A bankruptcy hearing opened Tuesday in the Motor City, and the fate of that great city and others suffering like it will soon come into clearer focus.
What is not fully appreciated, however, is that the conditions triggering Detroit’s decline – a cash flow crisis generated by state funding slashed by state legislators, and from the city’s dwindling population, predatory lending to municipalities and homeowners, and suburbanization without equitable regional planning – are present in scores of other municipalities.
Municipal distress and bankruptcy isn’t a local problem – it’s a national one. It is not brought on by inadequate municipal governance or local mismanagement.
A majority of our country’s cities experience some form of financial distress. More than two dozen American cities find themselves in bankruptcy and receivership. Furthermore, state appointment of emergency managers, who lead a city’s restructuring plan, displace democratically elected local officials. In Michigan, a majority of the state’s residents of color—mostly African Americans—have been disenfranchised by living in cities shaped by emergency managers. Assessing the technical merit of emergency manager decisions is not relevant. In a democracy, the question centers on who decides.
Our ongoing project, Beyond Bankruptcy: Regional Economic Equity, has brought together experts and community organizers to examine Detroit’s status and assess the struggles of similar cities. At this time, the inquiry has led to a three-pronged prescription to ease Detroit’s ills now and on how to raise aspirations for its future. A fairer and more sustainable plan for Detroit is not limited to these three proposals below, but they underscore the need for greater creativity and raising the bar for policy outcomes.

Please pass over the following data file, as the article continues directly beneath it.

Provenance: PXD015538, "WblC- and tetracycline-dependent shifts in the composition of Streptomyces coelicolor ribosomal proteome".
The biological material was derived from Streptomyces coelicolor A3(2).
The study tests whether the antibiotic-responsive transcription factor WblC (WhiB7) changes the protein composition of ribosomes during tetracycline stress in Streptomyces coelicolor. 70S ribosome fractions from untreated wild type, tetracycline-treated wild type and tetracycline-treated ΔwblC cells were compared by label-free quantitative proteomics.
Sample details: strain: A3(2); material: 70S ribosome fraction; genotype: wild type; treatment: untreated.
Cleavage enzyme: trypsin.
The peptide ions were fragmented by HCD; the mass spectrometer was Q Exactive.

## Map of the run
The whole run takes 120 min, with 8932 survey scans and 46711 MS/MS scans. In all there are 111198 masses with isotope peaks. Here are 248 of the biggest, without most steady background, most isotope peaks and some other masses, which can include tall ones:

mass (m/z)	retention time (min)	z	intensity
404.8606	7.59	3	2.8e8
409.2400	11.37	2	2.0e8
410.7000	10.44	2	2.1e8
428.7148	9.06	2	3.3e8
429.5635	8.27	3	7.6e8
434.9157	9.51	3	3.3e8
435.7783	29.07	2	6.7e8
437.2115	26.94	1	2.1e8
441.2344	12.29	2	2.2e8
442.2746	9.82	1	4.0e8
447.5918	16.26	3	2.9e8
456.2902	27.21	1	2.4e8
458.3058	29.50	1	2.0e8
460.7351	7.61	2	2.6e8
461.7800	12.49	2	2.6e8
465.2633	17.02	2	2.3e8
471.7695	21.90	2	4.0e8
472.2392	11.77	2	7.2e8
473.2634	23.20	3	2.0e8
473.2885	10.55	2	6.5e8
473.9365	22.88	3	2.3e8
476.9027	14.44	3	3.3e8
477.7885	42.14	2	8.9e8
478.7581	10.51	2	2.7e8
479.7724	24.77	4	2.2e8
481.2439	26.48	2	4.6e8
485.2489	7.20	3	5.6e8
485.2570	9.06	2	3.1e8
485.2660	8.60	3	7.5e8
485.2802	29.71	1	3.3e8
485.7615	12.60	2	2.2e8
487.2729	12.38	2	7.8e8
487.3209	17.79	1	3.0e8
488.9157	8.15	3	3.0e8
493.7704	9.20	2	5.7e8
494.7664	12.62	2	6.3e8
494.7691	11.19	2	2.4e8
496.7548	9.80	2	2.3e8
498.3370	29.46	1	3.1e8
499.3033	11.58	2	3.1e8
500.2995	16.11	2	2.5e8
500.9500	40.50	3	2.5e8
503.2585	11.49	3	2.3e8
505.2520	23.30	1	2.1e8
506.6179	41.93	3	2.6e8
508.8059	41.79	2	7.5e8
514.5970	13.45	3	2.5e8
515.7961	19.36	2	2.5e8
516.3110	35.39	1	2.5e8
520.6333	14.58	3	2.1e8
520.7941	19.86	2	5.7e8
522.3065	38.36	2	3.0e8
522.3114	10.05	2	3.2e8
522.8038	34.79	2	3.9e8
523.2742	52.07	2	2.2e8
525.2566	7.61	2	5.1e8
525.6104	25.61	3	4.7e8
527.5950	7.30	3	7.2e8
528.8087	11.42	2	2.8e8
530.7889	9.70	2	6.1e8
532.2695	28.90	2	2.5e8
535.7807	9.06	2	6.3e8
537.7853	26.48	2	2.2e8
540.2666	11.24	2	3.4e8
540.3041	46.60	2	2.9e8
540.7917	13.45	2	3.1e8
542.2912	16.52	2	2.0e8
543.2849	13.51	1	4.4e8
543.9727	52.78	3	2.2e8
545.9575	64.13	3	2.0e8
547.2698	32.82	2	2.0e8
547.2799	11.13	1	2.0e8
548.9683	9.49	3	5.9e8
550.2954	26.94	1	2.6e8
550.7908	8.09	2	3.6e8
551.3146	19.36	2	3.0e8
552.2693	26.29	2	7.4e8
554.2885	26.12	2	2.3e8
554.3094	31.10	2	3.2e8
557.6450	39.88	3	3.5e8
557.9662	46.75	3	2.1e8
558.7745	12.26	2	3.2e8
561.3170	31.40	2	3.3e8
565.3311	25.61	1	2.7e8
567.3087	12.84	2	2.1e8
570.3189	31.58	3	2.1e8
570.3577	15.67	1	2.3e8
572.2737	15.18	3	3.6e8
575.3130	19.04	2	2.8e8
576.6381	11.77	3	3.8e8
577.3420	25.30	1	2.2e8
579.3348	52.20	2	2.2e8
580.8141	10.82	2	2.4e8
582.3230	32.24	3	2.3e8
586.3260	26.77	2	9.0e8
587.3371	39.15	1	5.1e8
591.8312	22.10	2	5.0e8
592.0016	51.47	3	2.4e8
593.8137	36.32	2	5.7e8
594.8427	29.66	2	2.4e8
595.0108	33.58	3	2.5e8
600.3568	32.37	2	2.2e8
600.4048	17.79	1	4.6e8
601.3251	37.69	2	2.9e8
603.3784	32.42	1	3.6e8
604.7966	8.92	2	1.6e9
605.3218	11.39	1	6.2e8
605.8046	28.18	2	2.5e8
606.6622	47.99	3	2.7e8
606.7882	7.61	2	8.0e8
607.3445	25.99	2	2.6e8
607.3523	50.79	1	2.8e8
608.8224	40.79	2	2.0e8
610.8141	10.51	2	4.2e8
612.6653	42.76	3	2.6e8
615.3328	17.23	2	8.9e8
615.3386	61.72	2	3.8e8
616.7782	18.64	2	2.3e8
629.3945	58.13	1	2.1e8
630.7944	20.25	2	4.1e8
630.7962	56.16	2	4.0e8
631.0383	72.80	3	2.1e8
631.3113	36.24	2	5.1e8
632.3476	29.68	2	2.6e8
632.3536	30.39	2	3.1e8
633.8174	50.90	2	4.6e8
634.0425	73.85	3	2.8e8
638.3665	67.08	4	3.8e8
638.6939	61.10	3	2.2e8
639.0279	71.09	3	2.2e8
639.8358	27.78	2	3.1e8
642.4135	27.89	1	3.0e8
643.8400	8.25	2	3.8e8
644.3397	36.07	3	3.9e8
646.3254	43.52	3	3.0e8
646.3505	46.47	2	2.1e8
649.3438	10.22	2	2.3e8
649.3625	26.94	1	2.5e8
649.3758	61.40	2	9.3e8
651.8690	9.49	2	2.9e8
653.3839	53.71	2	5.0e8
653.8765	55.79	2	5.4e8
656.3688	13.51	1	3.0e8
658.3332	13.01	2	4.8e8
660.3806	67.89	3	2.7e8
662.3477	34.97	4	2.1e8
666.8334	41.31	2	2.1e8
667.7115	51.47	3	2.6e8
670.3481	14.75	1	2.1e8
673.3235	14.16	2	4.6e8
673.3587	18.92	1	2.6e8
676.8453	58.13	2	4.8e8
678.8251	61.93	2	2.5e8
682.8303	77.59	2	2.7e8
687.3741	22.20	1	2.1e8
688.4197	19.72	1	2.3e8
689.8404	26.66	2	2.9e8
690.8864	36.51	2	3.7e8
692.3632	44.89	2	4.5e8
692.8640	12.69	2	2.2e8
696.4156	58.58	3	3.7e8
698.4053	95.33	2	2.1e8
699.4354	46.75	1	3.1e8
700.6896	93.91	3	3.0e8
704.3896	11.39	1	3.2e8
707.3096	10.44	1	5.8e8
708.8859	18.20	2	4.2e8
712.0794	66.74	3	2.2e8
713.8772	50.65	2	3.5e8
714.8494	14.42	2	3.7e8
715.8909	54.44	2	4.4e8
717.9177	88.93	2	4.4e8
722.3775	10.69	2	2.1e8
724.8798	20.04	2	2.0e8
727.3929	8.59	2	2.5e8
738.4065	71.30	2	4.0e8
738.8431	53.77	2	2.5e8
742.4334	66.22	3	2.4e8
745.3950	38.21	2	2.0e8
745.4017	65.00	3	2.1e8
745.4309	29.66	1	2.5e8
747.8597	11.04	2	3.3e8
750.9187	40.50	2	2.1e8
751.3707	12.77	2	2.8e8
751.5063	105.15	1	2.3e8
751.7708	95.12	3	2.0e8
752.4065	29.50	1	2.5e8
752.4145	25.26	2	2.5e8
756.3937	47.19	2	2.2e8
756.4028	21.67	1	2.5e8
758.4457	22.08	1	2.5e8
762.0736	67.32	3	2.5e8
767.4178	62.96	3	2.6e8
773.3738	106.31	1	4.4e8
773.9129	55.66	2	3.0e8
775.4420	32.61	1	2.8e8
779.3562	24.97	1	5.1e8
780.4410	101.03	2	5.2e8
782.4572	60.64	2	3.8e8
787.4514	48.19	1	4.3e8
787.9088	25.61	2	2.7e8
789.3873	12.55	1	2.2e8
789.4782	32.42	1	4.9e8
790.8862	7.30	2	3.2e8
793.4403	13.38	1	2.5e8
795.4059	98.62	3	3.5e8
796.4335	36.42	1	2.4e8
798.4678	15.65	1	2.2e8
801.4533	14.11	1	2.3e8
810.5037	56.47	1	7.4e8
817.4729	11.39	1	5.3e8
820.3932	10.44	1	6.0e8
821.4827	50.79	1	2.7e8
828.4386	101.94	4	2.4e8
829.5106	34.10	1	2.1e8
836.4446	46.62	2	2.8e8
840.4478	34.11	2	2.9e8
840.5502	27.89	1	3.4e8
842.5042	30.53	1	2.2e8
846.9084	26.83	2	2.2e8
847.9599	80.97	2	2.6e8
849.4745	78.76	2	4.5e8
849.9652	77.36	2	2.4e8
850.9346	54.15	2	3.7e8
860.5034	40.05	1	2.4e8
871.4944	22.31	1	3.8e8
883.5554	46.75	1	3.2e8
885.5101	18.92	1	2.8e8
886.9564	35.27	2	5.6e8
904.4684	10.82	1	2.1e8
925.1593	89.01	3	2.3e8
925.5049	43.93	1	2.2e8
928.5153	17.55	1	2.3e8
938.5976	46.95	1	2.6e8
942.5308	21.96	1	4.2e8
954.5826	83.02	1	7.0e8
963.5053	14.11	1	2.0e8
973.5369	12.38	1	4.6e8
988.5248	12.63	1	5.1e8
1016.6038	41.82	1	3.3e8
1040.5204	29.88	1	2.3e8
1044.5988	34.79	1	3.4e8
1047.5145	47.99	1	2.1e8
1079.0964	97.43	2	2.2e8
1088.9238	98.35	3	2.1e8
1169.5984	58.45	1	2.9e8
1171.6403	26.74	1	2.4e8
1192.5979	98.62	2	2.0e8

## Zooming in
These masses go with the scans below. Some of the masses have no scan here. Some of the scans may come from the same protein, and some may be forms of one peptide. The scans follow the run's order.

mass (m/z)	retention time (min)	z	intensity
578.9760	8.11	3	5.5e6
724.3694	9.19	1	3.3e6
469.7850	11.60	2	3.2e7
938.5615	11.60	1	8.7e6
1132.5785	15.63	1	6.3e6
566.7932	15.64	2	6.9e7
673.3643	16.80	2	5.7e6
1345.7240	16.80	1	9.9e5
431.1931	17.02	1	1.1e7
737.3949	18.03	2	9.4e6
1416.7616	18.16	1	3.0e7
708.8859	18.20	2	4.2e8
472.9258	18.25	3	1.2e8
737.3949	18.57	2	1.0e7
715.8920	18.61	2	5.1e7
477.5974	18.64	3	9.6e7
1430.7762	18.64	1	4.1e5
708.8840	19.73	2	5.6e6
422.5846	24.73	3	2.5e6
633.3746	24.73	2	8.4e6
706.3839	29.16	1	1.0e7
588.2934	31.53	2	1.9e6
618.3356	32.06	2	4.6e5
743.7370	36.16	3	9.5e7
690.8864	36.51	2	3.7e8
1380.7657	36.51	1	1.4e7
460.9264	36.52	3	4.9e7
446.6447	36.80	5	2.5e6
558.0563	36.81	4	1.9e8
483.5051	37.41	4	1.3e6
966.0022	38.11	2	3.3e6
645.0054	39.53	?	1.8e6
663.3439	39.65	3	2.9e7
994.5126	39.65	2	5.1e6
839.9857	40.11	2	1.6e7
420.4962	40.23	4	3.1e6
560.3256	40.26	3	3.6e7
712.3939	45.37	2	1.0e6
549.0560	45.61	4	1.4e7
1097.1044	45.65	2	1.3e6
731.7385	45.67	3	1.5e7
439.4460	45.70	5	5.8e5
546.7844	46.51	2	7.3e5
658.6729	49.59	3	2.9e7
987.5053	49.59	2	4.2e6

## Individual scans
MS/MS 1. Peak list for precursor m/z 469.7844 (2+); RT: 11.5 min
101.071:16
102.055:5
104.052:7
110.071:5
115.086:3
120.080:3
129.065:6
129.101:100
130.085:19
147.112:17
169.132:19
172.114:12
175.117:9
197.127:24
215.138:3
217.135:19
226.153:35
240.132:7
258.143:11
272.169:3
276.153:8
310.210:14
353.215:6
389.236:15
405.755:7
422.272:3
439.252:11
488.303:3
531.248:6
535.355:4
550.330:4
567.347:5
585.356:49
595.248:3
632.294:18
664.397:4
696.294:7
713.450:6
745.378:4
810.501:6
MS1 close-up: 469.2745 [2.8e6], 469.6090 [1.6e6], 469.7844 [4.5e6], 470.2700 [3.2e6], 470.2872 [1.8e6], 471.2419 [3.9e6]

First, the city currently manages the water and sewer system and is exploring two options for restructuring: turning operational control over to the newly formed regional authority and/or privatization. However, city management of this asset is key to Detroit’s long-term fiscal health, and the value of its service, if restructured, could financially support other city services. It merits far more attention than it has received to date.
Second, a novel implementation of a city’s power of eminent domain can be an antidote to financially distressed communities. The foreclosure crisis and the great recession have destabilized many cities and significantly contributed to municipal insolvency. They have lowered property values, reduced municipal revenue from property taxes and imposed an additional financial burden for municipalities dealing with vacant properties. In the Detroit metro area, for example, 28% of the homes are underwater; in the city of Detroit, the figure is 47%.
In our proposed application of “reverse” eminent domain, the city becomes the party acquiring the mortgage notes in a trade typically occurring exclusively among financial institutions. The city acquires the mortgage note at fair market value using reverse eminent domain. In turn, the city refinances the new loan with lower monthly payments. All the while, the homeowner remains in the home, benefiting from this novel form of refinancing.